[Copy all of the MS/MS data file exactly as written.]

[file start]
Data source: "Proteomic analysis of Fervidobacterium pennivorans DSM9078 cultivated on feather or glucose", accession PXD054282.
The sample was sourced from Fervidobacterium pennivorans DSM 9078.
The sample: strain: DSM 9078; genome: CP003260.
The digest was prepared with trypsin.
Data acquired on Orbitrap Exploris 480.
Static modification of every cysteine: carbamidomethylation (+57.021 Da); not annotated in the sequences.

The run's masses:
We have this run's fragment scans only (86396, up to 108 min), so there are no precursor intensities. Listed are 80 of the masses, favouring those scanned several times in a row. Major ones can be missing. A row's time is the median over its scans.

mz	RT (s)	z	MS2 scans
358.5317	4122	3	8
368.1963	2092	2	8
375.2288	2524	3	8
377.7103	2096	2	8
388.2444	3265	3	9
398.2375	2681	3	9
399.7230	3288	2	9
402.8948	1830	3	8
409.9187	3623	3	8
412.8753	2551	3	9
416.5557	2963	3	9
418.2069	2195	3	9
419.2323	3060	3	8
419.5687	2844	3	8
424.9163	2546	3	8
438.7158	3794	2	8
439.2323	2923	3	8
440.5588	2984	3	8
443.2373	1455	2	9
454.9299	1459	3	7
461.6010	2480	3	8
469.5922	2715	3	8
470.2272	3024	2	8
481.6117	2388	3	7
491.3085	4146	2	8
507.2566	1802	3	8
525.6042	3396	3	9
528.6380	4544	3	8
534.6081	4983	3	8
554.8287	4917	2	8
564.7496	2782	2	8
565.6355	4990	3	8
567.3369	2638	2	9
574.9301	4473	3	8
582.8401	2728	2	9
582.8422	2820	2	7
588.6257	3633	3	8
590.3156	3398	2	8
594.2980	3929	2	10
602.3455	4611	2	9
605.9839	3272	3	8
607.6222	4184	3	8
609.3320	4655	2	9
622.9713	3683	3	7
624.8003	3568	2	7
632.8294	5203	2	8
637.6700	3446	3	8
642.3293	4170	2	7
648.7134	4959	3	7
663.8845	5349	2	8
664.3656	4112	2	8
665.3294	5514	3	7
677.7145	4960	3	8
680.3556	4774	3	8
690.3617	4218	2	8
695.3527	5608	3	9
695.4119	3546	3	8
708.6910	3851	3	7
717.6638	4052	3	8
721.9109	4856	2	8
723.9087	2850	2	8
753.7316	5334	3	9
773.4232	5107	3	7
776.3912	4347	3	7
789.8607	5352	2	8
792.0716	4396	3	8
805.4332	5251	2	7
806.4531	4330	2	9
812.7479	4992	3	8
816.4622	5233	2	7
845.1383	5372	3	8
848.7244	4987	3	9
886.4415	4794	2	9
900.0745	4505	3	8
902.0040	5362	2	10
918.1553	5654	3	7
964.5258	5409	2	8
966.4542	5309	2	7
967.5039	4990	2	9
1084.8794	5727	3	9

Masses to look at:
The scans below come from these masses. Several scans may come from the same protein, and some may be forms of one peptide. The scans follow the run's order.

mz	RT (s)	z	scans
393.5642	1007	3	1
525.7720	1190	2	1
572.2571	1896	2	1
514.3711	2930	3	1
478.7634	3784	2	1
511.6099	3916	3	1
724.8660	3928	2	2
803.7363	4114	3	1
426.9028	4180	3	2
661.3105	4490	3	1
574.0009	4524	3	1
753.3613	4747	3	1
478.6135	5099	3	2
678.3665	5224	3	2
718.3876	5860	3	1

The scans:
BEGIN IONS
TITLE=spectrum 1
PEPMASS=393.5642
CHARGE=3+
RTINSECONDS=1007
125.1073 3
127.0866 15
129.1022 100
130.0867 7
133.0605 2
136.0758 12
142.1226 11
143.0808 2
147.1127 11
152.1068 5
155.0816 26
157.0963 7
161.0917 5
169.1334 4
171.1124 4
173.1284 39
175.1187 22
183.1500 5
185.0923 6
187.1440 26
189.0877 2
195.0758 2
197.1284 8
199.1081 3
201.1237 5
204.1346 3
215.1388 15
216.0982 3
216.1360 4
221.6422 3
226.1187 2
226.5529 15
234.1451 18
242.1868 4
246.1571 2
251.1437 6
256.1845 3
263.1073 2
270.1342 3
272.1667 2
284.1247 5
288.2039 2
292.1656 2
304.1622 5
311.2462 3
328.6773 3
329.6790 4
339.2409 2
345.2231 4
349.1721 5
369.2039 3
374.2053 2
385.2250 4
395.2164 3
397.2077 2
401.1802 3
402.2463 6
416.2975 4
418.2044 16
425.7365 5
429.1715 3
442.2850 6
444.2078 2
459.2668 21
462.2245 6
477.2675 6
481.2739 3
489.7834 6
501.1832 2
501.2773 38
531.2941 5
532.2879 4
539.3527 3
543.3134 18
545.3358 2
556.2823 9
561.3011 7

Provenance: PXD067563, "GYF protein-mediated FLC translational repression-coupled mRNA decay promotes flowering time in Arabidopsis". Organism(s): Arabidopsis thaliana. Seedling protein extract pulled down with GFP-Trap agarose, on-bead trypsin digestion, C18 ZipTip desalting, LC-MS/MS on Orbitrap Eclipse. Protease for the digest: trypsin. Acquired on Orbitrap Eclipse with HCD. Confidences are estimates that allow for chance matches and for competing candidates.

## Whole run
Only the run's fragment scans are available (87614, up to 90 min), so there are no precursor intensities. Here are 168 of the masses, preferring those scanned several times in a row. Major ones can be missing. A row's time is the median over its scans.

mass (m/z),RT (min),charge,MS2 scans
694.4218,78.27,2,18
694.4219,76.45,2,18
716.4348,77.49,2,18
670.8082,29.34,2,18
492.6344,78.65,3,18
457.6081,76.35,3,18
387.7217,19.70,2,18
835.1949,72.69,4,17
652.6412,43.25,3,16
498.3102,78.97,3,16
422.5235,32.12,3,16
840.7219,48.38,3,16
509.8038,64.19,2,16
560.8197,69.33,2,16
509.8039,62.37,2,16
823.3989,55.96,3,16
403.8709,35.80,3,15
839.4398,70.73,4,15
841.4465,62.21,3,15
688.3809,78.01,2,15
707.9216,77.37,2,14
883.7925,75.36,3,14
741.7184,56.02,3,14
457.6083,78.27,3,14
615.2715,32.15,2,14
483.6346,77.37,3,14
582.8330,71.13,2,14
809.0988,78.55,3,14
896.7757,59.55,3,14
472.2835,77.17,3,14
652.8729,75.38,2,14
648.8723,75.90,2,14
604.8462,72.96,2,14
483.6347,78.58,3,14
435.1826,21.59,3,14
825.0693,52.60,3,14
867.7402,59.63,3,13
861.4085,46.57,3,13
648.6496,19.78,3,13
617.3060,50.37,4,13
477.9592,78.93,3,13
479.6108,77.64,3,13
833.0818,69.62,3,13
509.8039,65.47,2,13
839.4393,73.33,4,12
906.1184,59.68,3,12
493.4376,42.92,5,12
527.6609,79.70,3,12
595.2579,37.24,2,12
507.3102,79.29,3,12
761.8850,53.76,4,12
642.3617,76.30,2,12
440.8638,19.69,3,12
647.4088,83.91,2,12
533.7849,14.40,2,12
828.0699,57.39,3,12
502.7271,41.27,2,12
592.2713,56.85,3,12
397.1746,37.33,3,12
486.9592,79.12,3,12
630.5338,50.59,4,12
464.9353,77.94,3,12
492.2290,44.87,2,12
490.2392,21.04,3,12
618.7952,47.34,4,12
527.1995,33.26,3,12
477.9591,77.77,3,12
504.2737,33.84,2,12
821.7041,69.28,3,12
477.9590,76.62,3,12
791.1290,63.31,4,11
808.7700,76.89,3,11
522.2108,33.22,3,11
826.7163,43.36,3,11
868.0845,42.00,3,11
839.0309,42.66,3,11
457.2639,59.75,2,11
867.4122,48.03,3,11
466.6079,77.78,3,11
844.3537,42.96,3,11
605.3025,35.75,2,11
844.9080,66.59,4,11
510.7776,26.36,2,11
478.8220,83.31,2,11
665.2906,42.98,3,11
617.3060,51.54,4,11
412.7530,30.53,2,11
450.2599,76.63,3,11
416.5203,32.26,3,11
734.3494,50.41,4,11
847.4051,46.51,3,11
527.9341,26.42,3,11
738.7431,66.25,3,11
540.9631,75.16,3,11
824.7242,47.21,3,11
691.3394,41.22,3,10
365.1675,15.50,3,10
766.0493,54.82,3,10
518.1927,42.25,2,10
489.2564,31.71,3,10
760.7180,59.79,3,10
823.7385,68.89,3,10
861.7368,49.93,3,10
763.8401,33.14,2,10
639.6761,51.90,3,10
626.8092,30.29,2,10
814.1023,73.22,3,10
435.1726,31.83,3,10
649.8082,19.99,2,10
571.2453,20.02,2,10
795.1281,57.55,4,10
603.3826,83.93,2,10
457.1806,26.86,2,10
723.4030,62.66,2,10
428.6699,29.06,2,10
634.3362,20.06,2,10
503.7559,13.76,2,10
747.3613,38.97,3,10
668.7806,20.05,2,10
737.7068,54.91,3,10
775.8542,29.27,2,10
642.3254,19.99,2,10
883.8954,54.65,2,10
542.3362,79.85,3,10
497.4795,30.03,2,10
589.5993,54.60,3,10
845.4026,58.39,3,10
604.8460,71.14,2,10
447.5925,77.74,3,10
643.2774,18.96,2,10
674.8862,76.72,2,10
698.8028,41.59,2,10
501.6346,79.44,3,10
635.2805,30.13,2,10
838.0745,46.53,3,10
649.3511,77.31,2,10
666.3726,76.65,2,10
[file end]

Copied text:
Data source: "Proteomic analysis of Fervidobacterium pennivorans DSM9078 cultivated on feather or glucose", accession PXD054282.
The sample was sourced from Fervidobacterium pennivorans DSM 9078.
The sample: strain: DSM 9078; genome: CP003260.
The digest was prepared with trypsin.
Data acquired on Orbitrap Exploris 480.
Static modification of every cysteine: carbamidomethylation (+57.021 Da); not annotated in the sequences.

The run's masses:
We have this run's fragment scans only (86396, up to 108 min), so there are no precursor intensities. Listed are 80 of the masses, favouring those scanned several times in a row. Major ones can be missing. A row's time is the median over its scans.

mz	RT (s)	z	MS2 scans
358.5317	4122	3	8
368.1963	2092	2	8
375.2288	2524	3	8
377.7103	2096	2	8
388.2444	3265	3	9
398.2375	2681	3	9
399.7230	3288	2	9
402.8948	1830	3	8
409.9187	3623	3	8
412.8753	2551	3	9
416.5557	2963	3	9
418.2069	2195	3	9
419.2323	3060	3	8
419.5687	2844	3	8
424.9163	2546	3	8
438.7158	3794	2	8
439.2323	2923	3	8
440.5588	2984	3	8
443.2373	1455	2	9
454.9299	1459	3	7
461.6010	2480	3	8
469.5922	2715	3	8
470.2272	3024	2	8
481.6117	2388	3	7
491.3085	4146	2	8
507.2566	1802	3	8
525.6042	3396	3	9
528.6380	4544	3	8
534.6081	4983	3	8
554.8287	4917	2	8
564.7496	2782	2	8
565.6355	4990	3	8
567.3369	2638	2	9
574.9301	4473	3	8
582.8401	2728	2	9
582.8422	2820	2	7
588.6257	3633	3	8
590.3156	3398	2	8
594.2980	3929	2	10
602.3455	4611	2	9
605.9839	3272	3	8
607.6222	4184	3	8
609.3320	4655	2	9
622.9713	3683	3	7
624.8003	3568	2	7
632.8294	5203	2	8
637.6700	3446	3	8
642.3293	4170	2	7
648.7134	4959	3	7
663.8845	5349	2	8
664.3656	4112	2	8
665.3294	5514	3	7
677.7145	4960	3	8
680.3556	4774	3	8
690.3617	4218	2	8
695.3527	5608	3	9
695.4119	3546	3	8
708.6910	3851	3	7
717.6638	4052	3	8
721.9109	4856	2	8
723.9087	2850	2	8
753.7316	5334	3	9
773.4232	5107	3	7
776.3912	4347	3	7
789.8607	5352	2	8
792.0716	4396	3	8
805.4332	5251	2	7
806.4531	4330	2	9
812.7479	4992	3	8
816.4622	5233	2	7
845.1383	5372	3	8
848.7244	4987	3	9
886.4415	4794	2	9
900.0745	4505	3	8
902.0040	5362	2	10
918.1553	5654	3	7
964.5258	5409	2	8
966.4542	5309	2	7
967.5039	4990	2	9
1084.8794	5727	3	9

Masses to look at:
The scans below come from these masses. Several scans may come from the same protein, and some may be forms of one peptide. The scans follow the run's order.

mz	RT (s)	z	scans
393.5642	1007	3	1
525.7720	1190	2	1
572.2571	1896	2	1
514.3711	2930	3	1
478.7634	3784	2	1
511.6099	3916	3	1
724.8660	3928	2	2
803.7363	4114	3	1
426.9028	4180	3	2
661.3105	4490	3	1
574.0009	4524	3	1
753.3613	4747	3	1
478.6135	5099	3	2
678.3665	5224	3	2
718.3876	5860	3	1

The scans:
BEGIN IONS
TITLE=spectrum 1
PEPMASS=393.5642
CHARGE=3+
RTINSECONDS=1007
125.1073 3
127.0866 15
129.1022 100
130.0867 7
133.0605 2
136.0758 12
142.1226 11
143.0808 2
147.1127 11
152.1068 5
155.0816 26
157.0963 7
161.0917 5
169.1334 4
171.1124 4
173.1284 39
175.1187 22
183.1500 5
185.0923 6
187.1440 26
189.0877 2
195.0758 2
197.1284 8
199.1081 3
201.1237 5
204.1346 3
215.1388 15
216.0982 3
216.1360 4
221.6422 3
226.1187 2
226.5529 15
234.1451 18
242.1868 4
246.1571 2
251.1437 6
256.1845 3
263.1073 2
270.1342 3
272.1667 2
284.1247 5
288.2039 2
292.1656 2
304.1622 5
311.2462 3
328.6773 3
329.6790 4
339.2409 2
345.2231 4
349.1721 5
369.2039 3
374.2053 2
385.2250 4
395.2164 3
397.2077 2
401.1802 3
402.2463 6
416.2975 4
418.2044 16
425.7365 5
429.1715 3
442.2850 6
444.2078 2
459.2668 21
462.2245 6
477.2675 6
481.2739 3
489.7834 6
501.1832 2
501.2773 38
531.2941 5
532.2879 4
539.3527 3
543.3134 18
545.3358 2
556.2823 9
561.3011 7

Provenance: PXD067563, "GYF protein-mediated FLC translational repression-coupled mRNA decay promotes flowering time in Arabidopsis". Organism(s): Arabidopsis thaliana. Seedling protein extract pulled down with GFP-Trap agarose, on-bead trypsin digestion, C18 ZipTip desalting, LC-MS/MS on Orbitrap Eclipse. Protease for the digest: trypsin. Acquired on Orbitrap Eclipse with HCD. Confidences are estimates that allow for chance matches and for competing candidates.

## Whole run
Only the run's fragment scans are available (87614, up to 90 min), so there are no precursor intensities. Here are 168 of the masses, preferring those scanned several times in a row. Major ones can be missing. A row's time is the median over its scans.

mass (m/z),RT (min),charge,MS2 scans
694.4218,78.27,2,18
694.4219,76.45,2,18
716.4348,77.49,2,18
670.8082,29.34,2,18
492.6344,78.65,3,18
457.6081,76.35,3,18
387.7217,19.70,2,18
835.1949,72.69,4,17
652.6412,43.25,3,16
498.3102,78.97,3,16
422.5235,32.12,3,16
840.7219,48.38,3,16
509.8038,64.19,2,16
560.8197,69.33,2,16
509.8039,62.37,2,16
823.3989,55.96,3,16
403.8709,35.80,3,15
839.4398,70.73,4,15
841.4465,62.21,3,15
688.3809,78.01,2,15
707.9216,77.37,2,14
883.7925,75.36,3,14
741.7184,56.02,3,14
457.6083,78.27,3,14
615.2715,32.15,2,14
483.6346,77.37,3,14
582.8330,71.13,2,14
809.0988,78.55,3,14
896.7757,59.55,3,14
472.2835,77.17,3,14
652.8729,75.38,2,14
648.8723,75.90,2,14
604.8462,72.96,2,14
483.6347,78.58,3,14
435.1826,21.59,3,14
825.0693,52.60,3,14
867.7402,59.63,3,13
861.4085,46.57,3,13
648.6496,19.78,3,13
617.3060,50.37,4,13
477.9592,78.93,3,13
479.6108,77.64,3,13
833.0818,69.62,3,13
509.8039,65.47,2,13
839.4393,73.33,4,12
906.1184,59.68,3,12
493.4376,42.92,5,12
527.6609,79.70,3,12
595.2579,37.24,2,12
507.3102,79.29,3,12
761.8850,53.76,4,12
642.3617,76.30,2,12
440.8638,19.69,3,12
647.4088,83.91,2,12
533.7849,14.40,2,12
828.0699,57.39,3,12
502.7271,41.27,2,12
592.2713,56.85,3,12
397.1746,37.33,3,12
486.9592,79.12,3,12
630.5338,50.59,4,12
464.9353,77.94,3,12
492.2290,44.87,2,12
490.2392,21.04,3,12
618.7952,47.34,4,12
527.1995,33.26,3,12
477.9591,77.77,3,12
504.2737,33.84,2,12
821.7041,69.28,3,12
477.9590,76.62,3,12
791.1290,63.31,4,11
808.7700,76.89,3,11
522.2108,33.22,3,11
826.7163,43.36,3,11
868.0845,42.00,3,11
839.0309,42.66,3,11
457.2639,59.75,2,11
867.4122,48.03,3,11
466.6079,77.78,3,11
844.3537,42.96,3,11
605.3025,35.75,2,11
844.9080,66.59,4,11
510.7776,26.36,2,11
478.8220,83.31,2,11
665.2906,42.98,3,11
617.3060,51.54,4,11
412.7530,30.53,2,11
450.2599,76.63,3,11
416.5203,32.26,3,11
734.3494,50.41,4,11
847.4051,46.51,3,11
527.9341,26.42,3,11
738.7431,66.25,3,11
540.9631,75.16,3,11
824.7242,47.21,3,11
691.3394,41.22,3,10
365.1675,15.50,3,10
766.0493,54.82,3,10
518.1927,42.25,2,10
489.2564,31.71,3,10
760.7180,59.79,3,10
823.7385,68.89,3,10
861.7368,49.93,3,10
763.8401,33.14,2,10
639.6761,51.90,3,10
626.8092,30.29,2,10
814.1023,73.22,3,10
435.1726,31.83,3,10
649.8082,19.99,2,10
571.2453,20.02,2,10
795.1281,57.55,4,10
603.3826,83.93,2,10
457.1806,26.86,2,10
723.4030,62.66,2,10
428.6699,29.06,2,10
634.3362,20.06,2,10
503.7559,13.76,2,10
747.3613,38.97,3,10
668.7806,20.05,2,10
737.7068,54.91,3,10
775.8542,29.27,2,10
642.3254,19.99,2,10
883.8954,54.65,2,10
542.3362,79.85,3,10
497.4795,30.03,2,10
589.5993,54.60,3,10
845.4026,58.39,3,10
604.8460,71.14,2,10
447.5925,77.74,3,10
643.2774,18.96,2,10
674.8862,76.72,2,10
698.8028,41.59,2,10
501.6346,79.44,3,10
635.2805,30.13,2,10
838.0745,46.53,3,10
649.3511,77.31,2,10
666.3726,76.65,2,10